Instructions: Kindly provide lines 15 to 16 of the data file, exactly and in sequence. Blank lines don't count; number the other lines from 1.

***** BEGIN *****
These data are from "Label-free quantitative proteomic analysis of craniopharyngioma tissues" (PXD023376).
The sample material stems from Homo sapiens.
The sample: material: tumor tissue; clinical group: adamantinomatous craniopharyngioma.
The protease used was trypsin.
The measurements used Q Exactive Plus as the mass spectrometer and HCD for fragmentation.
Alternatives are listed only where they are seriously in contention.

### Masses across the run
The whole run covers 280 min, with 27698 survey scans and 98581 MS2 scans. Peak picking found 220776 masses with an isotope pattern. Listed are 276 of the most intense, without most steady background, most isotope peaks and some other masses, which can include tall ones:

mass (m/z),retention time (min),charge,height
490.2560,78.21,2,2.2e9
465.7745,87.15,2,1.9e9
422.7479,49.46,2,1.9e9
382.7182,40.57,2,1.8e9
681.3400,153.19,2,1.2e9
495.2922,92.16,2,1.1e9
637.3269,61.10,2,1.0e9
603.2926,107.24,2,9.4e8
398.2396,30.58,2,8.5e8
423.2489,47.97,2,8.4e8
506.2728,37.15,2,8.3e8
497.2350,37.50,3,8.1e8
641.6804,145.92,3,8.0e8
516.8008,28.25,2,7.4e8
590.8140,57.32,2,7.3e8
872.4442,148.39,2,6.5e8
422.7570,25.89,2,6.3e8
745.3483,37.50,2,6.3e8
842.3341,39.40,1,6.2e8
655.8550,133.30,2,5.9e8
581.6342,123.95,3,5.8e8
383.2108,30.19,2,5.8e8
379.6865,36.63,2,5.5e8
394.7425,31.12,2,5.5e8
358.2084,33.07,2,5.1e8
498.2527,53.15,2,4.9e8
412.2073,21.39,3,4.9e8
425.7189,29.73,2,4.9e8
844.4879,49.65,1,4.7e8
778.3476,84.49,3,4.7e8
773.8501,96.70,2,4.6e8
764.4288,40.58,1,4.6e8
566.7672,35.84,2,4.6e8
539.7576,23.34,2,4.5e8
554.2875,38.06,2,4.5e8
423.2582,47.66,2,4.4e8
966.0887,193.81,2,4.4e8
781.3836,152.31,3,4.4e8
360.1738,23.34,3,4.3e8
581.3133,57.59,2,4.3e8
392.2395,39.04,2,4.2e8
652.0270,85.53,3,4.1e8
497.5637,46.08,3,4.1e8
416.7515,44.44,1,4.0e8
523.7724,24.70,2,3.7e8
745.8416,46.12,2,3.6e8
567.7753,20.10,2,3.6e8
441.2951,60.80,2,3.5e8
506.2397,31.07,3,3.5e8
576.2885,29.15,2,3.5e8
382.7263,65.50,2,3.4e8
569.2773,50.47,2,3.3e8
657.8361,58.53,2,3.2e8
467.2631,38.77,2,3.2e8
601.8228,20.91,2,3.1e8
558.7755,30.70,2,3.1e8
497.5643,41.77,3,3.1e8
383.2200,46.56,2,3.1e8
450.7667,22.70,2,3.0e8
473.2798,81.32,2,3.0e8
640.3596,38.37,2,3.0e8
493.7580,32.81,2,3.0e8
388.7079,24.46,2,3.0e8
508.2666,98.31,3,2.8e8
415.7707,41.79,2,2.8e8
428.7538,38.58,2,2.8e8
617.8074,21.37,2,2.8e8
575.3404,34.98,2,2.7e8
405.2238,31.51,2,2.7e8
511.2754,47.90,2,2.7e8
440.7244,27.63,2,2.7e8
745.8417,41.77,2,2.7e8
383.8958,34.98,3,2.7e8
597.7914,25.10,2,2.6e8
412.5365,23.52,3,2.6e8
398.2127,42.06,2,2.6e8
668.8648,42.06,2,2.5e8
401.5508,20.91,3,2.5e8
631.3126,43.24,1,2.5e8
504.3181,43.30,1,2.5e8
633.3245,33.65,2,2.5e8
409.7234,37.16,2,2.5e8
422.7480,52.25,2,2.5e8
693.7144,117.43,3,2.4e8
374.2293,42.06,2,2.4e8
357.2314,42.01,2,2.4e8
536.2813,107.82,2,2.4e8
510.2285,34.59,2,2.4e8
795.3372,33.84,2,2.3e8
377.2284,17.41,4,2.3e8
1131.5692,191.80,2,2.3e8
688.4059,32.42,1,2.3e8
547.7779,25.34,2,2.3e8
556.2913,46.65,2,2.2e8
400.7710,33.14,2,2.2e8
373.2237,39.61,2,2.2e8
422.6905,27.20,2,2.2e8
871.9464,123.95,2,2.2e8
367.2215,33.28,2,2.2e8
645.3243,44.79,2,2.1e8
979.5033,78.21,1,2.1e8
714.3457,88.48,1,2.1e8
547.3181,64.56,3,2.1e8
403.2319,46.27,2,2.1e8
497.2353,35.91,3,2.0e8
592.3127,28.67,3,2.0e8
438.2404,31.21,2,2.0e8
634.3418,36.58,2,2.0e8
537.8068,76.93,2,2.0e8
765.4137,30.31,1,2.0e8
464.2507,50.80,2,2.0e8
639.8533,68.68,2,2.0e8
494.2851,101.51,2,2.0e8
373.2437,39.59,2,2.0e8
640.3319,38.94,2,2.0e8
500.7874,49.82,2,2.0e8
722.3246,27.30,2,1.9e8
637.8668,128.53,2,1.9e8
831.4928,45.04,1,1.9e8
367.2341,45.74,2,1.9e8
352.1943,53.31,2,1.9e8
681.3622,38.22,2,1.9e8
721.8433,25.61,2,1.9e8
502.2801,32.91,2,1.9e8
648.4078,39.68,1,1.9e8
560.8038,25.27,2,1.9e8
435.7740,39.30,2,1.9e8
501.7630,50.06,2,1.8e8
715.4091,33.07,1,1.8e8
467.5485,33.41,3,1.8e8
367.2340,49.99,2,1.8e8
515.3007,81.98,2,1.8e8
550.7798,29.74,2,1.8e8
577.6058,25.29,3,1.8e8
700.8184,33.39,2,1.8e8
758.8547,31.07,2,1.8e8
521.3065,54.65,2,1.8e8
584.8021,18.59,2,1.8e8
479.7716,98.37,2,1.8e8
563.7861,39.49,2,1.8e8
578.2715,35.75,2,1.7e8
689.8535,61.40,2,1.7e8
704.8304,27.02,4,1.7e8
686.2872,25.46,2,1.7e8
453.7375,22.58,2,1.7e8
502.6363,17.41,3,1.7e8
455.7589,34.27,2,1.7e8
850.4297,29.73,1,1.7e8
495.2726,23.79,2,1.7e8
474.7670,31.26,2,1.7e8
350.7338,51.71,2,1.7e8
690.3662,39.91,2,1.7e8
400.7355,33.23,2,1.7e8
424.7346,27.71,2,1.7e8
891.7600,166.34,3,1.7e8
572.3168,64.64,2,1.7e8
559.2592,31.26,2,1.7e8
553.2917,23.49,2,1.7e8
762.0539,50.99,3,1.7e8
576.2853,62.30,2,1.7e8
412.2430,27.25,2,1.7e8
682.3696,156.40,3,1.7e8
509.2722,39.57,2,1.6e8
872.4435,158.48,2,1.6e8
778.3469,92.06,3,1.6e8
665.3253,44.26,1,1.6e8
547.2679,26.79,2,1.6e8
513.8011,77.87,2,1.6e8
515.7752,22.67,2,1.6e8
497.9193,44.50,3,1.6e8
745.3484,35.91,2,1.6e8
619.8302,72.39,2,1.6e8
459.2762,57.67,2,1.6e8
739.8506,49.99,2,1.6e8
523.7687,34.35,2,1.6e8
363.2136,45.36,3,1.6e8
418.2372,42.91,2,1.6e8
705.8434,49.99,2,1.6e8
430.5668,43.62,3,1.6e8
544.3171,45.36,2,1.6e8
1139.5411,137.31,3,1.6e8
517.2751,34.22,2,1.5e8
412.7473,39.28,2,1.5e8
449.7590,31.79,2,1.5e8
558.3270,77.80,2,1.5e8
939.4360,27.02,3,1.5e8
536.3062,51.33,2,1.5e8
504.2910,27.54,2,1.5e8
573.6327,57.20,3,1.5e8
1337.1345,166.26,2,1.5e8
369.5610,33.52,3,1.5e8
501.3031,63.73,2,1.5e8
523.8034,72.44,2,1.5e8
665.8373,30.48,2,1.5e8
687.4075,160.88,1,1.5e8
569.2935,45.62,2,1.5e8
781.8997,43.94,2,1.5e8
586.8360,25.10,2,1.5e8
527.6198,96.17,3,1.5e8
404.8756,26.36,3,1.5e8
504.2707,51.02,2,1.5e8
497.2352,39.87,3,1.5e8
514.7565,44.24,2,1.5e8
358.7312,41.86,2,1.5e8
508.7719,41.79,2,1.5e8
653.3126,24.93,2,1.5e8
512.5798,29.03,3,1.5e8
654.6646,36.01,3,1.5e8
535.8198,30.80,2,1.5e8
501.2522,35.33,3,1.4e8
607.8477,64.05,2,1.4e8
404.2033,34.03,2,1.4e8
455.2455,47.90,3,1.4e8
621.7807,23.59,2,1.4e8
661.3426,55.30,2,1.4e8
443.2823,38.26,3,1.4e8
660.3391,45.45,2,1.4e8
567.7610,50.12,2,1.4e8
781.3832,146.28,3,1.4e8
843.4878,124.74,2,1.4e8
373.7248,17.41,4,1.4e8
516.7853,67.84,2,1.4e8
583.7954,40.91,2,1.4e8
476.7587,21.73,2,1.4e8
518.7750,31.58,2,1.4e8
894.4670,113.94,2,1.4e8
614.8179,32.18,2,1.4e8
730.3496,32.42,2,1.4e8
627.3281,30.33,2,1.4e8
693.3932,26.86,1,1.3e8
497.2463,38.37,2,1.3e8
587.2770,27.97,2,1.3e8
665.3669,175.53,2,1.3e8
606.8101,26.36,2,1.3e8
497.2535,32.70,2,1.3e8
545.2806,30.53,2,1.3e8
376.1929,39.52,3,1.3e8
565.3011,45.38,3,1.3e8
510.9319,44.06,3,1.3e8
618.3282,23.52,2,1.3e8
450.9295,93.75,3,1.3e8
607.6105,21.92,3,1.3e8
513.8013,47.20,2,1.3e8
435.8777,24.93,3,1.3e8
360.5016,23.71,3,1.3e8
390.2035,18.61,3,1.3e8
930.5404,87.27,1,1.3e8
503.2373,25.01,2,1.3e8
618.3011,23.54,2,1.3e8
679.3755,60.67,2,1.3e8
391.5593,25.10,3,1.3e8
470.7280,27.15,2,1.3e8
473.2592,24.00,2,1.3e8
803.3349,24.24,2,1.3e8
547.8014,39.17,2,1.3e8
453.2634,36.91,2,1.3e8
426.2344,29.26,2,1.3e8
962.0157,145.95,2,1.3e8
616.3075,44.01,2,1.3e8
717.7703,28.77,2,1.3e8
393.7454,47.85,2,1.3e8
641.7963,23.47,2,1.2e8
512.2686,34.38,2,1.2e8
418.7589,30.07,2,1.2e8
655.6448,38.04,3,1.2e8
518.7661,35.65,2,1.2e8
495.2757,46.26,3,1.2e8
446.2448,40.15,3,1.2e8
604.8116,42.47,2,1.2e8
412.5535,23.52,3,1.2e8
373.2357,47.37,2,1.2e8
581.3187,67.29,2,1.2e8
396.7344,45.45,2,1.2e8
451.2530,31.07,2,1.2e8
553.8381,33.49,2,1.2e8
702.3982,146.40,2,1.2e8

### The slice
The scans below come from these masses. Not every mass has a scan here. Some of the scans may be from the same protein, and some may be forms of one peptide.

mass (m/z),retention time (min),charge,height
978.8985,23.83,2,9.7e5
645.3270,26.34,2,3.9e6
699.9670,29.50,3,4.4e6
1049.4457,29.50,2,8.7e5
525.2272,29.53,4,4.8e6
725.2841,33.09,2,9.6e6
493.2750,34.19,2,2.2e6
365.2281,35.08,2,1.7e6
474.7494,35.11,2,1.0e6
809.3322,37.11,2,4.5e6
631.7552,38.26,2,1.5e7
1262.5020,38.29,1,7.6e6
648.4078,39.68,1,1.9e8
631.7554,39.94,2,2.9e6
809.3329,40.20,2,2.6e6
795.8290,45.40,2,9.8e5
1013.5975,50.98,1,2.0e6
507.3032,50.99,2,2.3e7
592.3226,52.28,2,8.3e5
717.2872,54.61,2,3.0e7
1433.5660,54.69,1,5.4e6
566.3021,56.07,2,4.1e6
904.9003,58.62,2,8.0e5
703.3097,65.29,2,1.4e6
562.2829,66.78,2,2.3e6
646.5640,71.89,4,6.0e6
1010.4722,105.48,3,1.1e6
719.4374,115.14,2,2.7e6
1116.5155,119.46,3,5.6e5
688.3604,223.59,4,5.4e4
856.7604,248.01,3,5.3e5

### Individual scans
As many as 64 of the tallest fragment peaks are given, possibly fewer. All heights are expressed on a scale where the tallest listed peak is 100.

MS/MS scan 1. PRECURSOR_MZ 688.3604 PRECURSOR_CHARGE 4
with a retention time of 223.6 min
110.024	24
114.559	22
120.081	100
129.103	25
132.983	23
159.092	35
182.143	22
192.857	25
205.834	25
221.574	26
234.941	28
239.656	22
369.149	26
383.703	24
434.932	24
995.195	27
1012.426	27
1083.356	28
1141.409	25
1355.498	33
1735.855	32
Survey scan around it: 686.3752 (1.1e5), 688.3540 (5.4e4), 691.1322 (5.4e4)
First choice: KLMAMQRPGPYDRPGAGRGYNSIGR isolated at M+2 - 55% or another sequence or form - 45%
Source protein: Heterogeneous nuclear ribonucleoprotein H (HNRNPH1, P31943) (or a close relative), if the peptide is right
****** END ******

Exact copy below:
495.2922,92.16,2,1.1e9
637.3269,61.10,2,1.0e9